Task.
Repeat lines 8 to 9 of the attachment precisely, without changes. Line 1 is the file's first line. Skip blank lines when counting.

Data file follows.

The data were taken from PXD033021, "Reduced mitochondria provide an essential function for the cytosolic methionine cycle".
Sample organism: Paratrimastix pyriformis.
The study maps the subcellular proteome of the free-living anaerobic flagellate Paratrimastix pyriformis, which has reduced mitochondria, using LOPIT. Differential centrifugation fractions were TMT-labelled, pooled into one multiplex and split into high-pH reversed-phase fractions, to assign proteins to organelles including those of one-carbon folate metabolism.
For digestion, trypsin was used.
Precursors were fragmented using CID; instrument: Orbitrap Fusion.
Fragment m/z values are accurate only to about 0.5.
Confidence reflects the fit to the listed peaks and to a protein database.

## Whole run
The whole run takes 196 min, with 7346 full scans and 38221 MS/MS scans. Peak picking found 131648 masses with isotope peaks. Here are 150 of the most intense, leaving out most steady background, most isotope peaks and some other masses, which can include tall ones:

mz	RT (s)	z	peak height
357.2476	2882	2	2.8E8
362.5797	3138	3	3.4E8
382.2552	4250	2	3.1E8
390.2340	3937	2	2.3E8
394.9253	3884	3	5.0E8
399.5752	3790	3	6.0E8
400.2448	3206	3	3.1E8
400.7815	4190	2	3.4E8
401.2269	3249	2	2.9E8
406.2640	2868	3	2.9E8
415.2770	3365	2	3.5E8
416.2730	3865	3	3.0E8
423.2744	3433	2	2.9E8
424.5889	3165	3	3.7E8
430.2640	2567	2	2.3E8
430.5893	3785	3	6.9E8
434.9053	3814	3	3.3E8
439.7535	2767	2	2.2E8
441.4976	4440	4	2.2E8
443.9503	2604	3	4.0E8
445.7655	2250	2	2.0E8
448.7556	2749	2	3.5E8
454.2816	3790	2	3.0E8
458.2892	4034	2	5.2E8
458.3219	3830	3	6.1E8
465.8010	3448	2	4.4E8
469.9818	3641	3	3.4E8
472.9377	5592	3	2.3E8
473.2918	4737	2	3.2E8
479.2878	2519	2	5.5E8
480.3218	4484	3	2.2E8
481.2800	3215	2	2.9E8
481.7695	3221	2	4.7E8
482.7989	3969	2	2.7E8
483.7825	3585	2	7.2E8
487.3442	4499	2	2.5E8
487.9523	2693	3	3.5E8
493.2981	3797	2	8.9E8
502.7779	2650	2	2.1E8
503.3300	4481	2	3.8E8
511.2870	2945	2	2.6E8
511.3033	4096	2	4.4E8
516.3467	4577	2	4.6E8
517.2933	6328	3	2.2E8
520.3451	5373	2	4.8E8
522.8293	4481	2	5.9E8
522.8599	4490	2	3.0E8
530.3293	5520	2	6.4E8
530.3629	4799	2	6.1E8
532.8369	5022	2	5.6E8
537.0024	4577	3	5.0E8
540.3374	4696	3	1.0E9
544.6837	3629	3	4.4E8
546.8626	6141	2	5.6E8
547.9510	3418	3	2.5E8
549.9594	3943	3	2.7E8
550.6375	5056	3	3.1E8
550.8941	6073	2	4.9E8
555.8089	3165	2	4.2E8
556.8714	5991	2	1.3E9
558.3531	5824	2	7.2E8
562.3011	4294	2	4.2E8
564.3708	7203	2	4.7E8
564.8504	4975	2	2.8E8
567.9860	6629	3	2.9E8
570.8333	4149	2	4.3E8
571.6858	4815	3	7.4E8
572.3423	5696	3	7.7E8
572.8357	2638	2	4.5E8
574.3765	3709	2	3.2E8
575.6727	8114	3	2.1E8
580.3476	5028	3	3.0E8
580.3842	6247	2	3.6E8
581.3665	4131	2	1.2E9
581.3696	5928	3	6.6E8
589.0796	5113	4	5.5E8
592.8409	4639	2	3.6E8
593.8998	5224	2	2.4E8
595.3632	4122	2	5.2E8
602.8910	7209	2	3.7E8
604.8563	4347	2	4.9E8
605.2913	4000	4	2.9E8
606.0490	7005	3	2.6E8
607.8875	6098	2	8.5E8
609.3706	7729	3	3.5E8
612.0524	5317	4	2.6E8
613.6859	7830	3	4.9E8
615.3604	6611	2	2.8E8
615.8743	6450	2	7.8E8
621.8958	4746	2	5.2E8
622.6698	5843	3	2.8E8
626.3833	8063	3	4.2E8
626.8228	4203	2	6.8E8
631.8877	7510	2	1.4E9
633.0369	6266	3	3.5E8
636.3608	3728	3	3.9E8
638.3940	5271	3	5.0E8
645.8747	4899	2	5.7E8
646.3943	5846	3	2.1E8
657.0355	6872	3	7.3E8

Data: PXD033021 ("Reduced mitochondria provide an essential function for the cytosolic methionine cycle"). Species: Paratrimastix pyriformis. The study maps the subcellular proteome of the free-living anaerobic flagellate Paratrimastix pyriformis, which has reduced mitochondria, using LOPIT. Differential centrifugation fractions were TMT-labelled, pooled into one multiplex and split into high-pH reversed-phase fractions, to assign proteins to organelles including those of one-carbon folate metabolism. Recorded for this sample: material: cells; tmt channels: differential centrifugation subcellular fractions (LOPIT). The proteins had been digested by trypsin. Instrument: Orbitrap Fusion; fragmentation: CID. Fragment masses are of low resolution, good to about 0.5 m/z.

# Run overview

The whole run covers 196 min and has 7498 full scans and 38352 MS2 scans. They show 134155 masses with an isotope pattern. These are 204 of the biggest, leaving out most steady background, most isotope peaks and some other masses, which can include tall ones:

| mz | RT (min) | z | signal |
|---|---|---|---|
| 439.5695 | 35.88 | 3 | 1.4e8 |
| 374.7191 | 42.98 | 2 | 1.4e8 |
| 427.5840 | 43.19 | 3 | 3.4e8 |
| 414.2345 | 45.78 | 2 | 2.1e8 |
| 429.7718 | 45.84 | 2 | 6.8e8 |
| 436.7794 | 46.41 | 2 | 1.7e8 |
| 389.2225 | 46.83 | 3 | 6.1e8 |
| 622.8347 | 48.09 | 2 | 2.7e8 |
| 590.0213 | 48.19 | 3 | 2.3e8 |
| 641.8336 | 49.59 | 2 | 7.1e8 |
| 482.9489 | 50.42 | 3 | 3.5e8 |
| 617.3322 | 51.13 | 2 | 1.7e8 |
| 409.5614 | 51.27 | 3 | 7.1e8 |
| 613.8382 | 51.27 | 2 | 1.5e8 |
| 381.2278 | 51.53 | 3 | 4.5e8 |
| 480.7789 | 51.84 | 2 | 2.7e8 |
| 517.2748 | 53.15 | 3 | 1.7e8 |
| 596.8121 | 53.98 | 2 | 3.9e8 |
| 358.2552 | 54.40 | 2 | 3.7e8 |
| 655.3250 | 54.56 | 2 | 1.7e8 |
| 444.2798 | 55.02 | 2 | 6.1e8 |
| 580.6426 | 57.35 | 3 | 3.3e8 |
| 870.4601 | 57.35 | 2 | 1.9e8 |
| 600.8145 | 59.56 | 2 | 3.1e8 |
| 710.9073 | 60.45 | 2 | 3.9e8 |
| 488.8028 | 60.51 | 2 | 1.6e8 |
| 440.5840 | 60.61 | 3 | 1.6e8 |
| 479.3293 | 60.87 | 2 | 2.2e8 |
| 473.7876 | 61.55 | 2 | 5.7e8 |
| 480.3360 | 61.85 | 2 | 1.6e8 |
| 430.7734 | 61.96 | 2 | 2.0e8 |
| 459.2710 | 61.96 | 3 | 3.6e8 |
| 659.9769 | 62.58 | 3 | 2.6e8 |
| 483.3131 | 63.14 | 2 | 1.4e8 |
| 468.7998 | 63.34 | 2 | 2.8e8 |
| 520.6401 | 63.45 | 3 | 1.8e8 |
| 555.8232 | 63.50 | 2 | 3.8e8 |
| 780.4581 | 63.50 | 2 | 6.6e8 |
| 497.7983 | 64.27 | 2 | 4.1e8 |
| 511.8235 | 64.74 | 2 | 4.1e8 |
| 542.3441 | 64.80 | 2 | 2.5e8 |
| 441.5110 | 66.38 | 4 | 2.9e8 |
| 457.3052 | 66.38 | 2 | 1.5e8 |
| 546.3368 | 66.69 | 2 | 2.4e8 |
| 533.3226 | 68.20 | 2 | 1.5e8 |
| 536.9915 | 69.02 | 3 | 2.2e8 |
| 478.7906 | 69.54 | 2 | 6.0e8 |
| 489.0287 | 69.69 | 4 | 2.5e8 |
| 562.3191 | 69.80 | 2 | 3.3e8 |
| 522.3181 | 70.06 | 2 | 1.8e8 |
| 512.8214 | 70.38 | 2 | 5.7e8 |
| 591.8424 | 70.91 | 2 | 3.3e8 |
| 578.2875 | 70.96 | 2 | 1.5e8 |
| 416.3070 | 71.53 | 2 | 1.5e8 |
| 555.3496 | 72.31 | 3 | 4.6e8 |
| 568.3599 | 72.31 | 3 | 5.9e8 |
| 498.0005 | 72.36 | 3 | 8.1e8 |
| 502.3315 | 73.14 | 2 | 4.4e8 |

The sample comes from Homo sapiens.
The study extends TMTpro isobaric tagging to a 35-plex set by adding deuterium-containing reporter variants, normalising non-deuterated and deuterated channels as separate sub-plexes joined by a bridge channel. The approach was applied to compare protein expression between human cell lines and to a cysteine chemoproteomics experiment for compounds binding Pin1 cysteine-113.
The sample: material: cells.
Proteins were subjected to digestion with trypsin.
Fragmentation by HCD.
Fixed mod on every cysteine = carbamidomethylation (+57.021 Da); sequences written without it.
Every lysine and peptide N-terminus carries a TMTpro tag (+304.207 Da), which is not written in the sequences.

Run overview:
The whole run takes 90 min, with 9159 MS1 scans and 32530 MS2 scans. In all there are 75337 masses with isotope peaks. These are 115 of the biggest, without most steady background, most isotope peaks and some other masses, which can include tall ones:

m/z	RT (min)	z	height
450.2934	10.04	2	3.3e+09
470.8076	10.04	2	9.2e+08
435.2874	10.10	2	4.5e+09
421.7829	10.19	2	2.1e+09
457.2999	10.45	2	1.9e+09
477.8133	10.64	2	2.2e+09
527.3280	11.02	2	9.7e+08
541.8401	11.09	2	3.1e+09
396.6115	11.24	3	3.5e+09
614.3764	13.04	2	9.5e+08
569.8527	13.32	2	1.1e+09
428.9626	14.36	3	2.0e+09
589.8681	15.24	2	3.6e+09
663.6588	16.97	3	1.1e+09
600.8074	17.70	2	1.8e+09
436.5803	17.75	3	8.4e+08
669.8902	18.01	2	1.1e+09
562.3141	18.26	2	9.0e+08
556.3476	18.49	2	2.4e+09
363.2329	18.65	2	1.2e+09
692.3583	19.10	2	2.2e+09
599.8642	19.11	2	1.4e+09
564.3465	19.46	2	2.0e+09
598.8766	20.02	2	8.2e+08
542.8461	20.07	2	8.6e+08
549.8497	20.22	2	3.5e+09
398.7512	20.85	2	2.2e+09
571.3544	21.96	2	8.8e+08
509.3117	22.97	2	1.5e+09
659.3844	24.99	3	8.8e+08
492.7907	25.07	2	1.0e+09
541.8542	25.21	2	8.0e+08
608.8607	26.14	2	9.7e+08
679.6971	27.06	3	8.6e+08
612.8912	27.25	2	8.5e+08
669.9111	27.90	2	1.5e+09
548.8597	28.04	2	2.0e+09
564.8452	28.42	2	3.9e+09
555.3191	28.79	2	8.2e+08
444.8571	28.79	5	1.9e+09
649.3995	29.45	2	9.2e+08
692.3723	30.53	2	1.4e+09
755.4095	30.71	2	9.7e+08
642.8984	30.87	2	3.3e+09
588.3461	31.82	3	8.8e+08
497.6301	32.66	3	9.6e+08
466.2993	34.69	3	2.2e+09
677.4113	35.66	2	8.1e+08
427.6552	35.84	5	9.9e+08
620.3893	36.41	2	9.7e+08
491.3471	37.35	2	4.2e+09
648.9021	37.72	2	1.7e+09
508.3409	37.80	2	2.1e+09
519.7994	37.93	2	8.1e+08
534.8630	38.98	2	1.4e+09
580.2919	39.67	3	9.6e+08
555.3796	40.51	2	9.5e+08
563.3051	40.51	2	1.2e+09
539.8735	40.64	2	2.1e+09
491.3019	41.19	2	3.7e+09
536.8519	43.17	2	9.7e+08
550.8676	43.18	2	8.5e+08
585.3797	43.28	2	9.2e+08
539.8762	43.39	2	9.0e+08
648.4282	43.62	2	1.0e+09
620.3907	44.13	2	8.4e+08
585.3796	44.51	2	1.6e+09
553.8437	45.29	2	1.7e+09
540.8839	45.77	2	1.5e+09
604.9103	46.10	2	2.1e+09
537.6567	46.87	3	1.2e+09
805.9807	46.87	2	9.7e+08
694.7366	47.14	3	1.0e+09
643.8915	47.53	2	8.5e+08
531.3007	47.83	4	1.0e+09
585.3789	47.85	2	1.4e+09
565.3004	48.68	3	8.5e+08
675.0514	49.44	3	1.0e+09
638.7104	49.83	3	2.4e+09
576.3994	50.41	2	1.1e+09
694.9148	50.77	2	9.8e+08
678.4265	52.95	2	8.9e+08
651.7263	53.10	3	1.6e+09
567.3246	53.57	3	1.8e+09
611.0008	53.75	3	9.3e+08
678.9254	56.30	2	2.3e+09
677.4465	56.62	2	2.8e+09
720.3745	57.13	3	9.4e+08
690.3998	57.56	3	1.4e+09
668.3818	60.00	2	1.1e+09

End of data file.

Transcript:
## Whole run
The whole run takes 196 min, with 7346 full scans and 38221 MS/MS scans. Peak picking found 131648 masses with isotope peaks. Here are 150 of the most intense, leaving out most steady background, most isotope peaks and some other masses, which can include tall ones: